In hopes of strengthening its growing augmented reality team, Apple has reportedly hired Michael Abbott, an engineering and investment veteran with past ties to Twitter, Microsoft, Palm, and others.
The report was surfaced by MacRumors, which translated a MacGeneration post on Tuesday. Apple hasn't confirmed the hire publicly.
Most recently, Abbott spent time at Stanford University's Computational Vision and Geometry Lab as a visiting scholar, where he's conducted technical research into computer vision technology since Sept. 2017, according to his LinkedIn profile.
"Like you, perhaps, I am captivated by what AR could enable, and fascinated by 'real' applications of AI/ML, or how security techniques from the world of geopolitics are influencing enterprise technologies," wrote Abbott on his personal blog regarding his departure from venture capital firm Kleiner Perkins in August 2017.
With more than 30 years of experience in Silicon Valley, Abbott has left his imprint at more than 50 startups, enterprises, organizations, and institutions as an engineer, investor, founder, lecturer, and/or advisor.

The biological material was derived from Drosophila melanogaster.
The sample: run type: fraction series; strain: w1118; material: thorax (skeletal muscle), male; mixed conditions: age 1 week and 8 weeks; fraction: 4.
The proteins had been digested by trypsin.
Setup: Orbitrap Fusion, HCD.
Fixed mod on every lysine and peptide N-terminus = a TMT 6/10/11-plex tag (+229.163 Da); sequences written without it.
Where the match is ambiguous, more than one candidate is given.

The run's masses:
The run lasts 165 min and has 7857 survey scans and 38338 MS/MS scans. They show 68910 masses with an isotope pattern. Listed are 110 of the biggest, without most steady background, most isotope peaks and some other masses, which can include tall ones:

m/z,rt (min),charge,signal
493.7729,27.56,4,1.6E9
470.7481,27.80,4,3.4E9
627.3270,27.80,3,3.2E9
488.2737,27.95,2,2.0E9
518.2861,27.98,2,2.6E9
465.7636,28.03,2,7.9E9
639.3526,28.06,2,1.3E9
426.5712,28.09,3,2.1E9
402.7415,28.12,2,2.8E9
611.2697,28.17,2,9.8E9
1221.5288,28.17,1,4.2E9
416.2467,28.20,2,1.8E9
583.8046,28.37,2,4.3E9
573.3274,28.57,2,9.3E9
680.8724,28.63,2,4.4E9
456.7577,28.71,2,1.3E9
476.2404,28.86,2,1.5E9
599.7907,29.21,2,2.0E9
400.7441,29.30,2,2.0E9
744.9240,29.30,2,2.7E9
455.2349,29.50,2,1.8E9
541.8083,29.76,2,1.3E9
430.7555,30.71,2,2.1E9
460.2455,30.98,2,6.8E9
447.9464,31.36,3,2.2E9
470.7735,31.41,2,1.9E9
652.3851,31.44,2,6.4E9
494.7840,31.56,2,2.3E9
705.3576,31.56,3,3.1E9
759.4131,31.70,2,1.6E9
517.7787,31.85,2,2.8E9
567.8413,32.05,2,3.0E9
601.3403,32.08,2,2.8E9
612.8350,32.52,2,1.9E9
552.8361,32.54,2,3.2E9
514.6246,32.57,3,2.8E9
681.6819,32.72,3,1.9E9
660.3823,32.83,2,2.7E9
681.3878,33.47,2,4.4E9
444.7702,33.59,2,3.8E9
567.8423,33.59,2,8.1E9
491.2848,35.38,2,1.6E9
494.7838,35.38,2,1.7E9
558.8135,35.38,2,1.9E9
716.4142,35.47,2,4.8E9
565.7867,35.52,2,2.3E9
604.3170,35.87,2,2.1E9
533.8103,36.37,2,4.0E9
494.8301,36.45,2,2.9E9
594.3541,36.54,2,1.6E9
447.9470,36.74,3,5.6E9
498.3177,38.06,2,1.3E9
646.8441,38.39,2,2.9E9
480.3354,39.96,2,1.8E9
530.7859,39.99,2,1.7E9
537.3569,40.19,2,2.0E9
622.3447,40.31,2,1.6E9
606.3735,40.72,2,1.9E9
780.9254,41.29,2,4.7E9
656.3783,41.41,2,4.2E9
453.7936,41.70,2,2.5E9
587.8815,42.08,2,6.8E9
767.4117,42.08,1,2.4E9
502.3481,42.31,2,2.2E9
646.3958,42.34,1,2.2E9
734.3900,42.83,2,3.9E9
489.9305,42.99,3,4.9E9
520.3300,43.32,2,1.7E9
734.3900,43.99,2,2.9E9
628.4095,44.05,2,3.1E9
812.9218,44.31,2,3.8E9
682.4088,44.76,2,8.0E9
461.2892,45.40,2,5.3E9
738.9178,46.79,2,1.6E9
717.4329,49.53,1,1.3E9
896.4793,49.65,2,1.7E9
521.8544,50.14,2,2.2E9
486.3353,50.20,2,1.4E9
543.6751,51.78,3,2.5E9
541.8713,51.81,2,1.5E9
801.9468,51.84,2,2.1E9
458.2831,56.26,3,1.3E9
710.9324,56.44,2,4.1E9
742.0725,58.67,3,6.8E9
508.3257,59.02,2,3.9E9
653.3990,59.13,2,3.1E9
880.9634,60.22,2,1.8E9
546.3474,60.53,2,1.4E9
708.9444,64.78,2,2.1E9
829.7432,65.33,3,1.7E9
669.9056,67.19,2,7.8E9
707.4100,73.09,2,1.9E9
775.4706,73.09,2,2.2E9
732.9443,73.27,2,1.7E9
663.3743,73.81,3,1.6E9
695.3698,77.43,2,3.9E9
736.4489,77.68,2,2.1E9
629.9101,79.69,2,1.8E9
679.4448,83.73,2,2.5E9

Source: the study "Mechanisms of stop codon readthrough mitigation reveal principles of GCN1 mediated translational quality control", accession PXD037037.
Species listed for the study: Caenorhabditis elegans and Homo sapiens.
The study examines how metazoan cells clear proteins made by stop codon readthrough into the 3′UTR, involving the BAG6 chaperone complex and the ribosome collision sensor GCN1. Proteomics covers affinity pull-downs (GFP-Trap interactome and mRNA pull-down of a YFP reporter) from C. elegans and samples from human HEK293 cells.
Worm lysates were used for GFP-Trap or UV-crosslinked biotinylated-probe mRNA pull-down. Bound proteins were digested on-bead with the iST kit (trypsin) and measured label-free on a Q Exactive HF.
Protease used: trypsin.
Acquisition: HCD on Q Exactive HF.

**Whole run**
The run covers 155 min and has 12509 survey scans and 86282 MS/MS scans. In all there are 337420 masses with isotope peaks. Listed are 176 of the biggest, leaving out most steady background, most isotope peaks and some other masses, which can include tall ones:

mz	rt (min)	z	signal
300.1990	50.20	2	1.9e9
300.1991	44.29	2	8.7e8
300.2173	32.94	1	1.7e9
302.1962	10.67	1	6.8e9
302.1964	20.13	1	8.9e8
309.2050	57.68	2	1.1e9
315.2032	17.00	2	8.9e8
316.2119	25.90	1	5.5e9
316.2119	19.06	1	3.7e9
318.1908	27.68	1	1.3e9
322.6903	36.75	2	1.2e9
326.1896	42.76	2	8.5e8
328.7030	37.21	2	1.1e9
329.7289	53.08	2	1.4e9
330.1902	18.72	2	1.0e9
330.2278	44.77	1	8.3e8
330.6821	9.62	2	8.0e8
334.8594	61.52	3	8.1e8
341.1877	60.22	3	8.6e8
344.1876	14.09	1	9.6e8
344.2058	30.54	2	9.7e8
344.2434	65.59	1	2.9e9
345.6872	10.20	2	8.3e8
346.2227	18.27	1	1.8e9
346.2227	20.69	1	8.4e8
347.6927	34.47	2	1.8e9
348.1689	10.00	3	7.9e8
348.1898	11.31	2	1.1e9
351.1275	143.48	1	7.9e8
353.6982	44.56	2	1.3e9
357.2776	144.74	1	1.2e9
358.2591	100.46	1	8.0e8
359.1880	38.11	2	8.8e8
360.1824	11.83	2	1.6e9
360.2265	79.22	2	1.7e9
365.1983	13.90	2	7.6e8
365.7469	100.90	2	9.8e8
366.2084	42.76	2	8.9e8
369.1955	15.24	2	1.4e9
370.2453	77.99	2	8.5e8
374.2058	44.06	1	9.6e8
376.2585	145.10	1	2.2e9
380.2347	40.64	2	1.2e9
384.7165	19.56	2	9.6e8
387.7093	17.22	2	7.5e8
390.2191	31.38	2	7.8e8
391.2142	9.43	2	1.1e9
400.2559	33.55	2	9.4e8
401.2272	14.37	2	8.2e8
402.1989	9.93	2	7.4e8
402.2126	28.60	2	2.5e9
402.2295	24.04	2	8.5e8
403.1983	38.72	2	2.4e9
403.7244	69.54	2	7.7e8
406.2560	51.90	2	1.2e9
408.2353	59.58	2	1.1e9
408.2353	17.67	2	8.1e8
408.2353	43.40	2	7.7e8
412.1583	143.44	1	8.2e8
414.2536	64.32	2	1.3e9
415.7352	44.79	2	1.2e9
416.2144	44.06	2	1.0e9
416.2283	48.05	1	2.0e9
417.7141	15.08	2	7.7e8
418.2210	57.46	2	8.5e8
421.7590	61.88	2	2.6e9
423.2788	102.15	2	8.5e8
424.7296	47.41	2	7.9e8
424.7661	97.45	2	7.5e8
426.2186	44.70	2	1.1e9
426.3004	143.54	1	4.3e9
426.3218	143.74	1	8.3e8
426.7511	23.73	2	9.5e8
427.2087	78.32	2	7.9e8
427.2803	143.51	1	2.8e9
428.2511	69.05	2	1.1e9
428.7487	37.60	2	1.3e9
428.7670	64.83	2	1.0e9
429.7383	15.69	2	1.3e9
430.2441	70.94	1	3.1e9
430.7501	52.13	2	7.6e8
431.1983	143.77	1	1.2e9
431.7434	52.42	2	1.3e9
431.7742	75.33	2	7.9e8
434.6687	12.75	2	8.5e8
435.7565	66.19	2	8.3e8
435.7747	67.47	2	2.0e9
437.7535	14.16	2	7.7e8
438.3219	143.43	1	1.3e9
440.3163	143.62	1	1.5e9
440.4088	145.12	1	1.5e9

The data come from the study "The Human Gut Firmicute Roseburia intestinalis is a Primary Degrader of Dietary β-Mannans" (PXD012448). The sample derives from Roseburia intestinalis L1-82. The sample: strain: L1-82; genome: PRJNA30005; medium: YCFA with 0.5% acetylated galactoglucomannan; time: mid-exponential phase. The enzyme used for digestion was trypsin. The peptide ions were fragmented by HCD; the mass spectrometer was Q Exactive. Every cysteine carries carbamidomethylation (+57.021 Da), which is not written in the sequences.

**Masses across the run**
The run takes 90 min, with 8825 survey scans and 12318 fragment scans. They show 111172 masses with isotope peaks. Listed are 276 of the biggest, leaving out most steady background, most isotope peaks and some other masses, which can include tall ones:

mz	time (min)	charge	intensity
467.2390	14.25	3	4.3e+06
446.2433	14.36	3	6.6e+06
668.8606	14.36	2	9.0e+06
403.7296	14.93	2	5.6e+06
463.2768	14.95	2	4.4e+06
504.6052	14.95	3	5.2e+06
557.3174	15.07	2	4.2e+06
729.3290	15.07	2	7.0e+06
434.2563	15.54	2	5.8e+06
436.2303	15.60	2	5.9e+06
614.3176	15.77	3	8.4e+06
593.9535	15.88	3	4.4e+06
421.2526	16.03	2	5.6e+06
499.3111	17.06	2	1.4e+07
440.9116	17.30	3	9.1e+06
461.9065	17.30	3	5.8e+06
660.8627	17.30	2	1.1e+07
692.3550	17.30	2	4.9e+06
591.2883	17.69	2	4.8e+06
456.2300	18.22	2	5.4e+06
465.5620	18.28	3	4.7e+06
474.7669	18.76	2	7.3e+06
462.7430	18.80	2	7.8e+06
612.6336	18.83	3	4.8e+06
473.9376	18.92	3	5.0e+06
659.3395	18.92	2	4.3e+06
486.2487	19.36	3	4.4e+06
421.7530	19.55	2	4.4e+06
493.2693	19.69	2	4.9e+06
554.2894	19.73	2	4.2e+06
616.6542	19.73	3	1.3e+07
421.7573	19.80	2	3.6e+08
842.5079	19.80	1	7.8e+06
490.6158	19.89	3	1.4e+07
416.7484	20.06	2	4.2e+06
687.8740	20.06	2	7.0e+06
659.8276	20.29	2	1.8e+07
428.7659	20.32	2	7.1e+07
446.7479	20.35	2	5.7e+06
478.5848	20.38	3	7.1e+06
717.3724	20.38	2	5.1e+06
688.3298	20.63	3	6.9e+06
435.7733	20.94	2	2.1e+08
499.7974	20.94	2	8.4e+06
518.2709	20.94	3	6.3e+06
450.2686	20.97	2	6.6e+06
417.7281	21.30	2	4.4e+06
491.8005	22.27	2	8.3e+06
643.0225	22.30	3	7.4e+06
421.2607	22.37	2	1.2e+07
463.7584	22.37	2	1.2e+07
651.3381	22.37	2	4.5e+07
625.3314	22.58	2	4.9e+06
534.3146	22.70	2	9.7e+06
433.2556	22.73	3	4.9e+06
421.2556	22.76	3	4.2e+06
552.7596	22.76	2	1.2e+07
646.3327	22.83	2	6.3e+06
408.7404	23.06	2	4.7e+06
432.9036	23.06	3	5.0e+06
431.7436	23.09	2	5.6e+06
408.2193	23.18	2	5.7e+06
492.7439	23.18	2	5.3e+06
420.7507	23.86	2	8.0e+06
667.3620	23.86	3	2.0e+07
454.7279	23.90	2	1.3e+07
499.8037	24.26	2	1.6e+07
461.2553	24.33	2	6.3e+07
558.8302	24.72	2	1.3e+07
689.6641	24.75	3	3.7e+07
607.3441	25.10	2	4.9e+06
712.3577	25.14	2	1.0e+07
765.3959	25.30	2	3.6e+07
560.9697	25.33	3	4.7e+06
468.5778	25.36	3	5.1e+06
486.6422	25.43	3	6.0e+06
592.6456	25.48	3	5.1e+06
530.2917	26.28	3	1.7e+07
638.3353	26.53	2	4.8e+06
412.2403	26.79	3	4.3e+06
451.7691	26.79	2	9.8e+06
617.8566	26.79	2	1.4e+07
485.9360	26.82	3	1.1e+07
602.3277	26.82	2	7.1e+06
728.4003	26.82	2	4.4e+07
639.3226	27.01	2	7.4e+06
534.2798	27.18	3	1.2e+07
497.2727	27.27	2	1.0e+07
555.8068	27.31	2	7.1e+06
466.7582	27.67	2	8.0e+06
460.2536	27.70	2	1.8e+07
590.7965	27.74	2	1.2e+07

At Twitter, he led efforts to scale up the social network's capacity to reduce appearances of the infamous "fail whale." Before that, at Microsoft, he helped lay the groundwork for the Azure cloud platform, and led the team at Palm behind webOS. He's also invested in Snapchat, Google acquisition SayNow, served as an advisor for Jawbone, and sat on the board at Plex, Quova, and Apple acquisition buddybuild.
Abbott will join an Apple AR team comprised of industry veterans from Oculus, Microsoft, Meta, Weta Digital, Google, Dolby, and NASA, along with acquihires Flyby Media and Metaio.
While it's not clear what his role will be, based on available information, his role could cover anything from leading Apple's rumored smartglasses push to using his computer vision experience on the software side (ARKit, etc.).
"I see AR as being profound. I think AR has the ability to amplify human performance instead of isolating humans," said Apple CEO Tim Cook during the company's last earnings call. "I don't want to say what we may do. But I could not be happier with how things are going right now."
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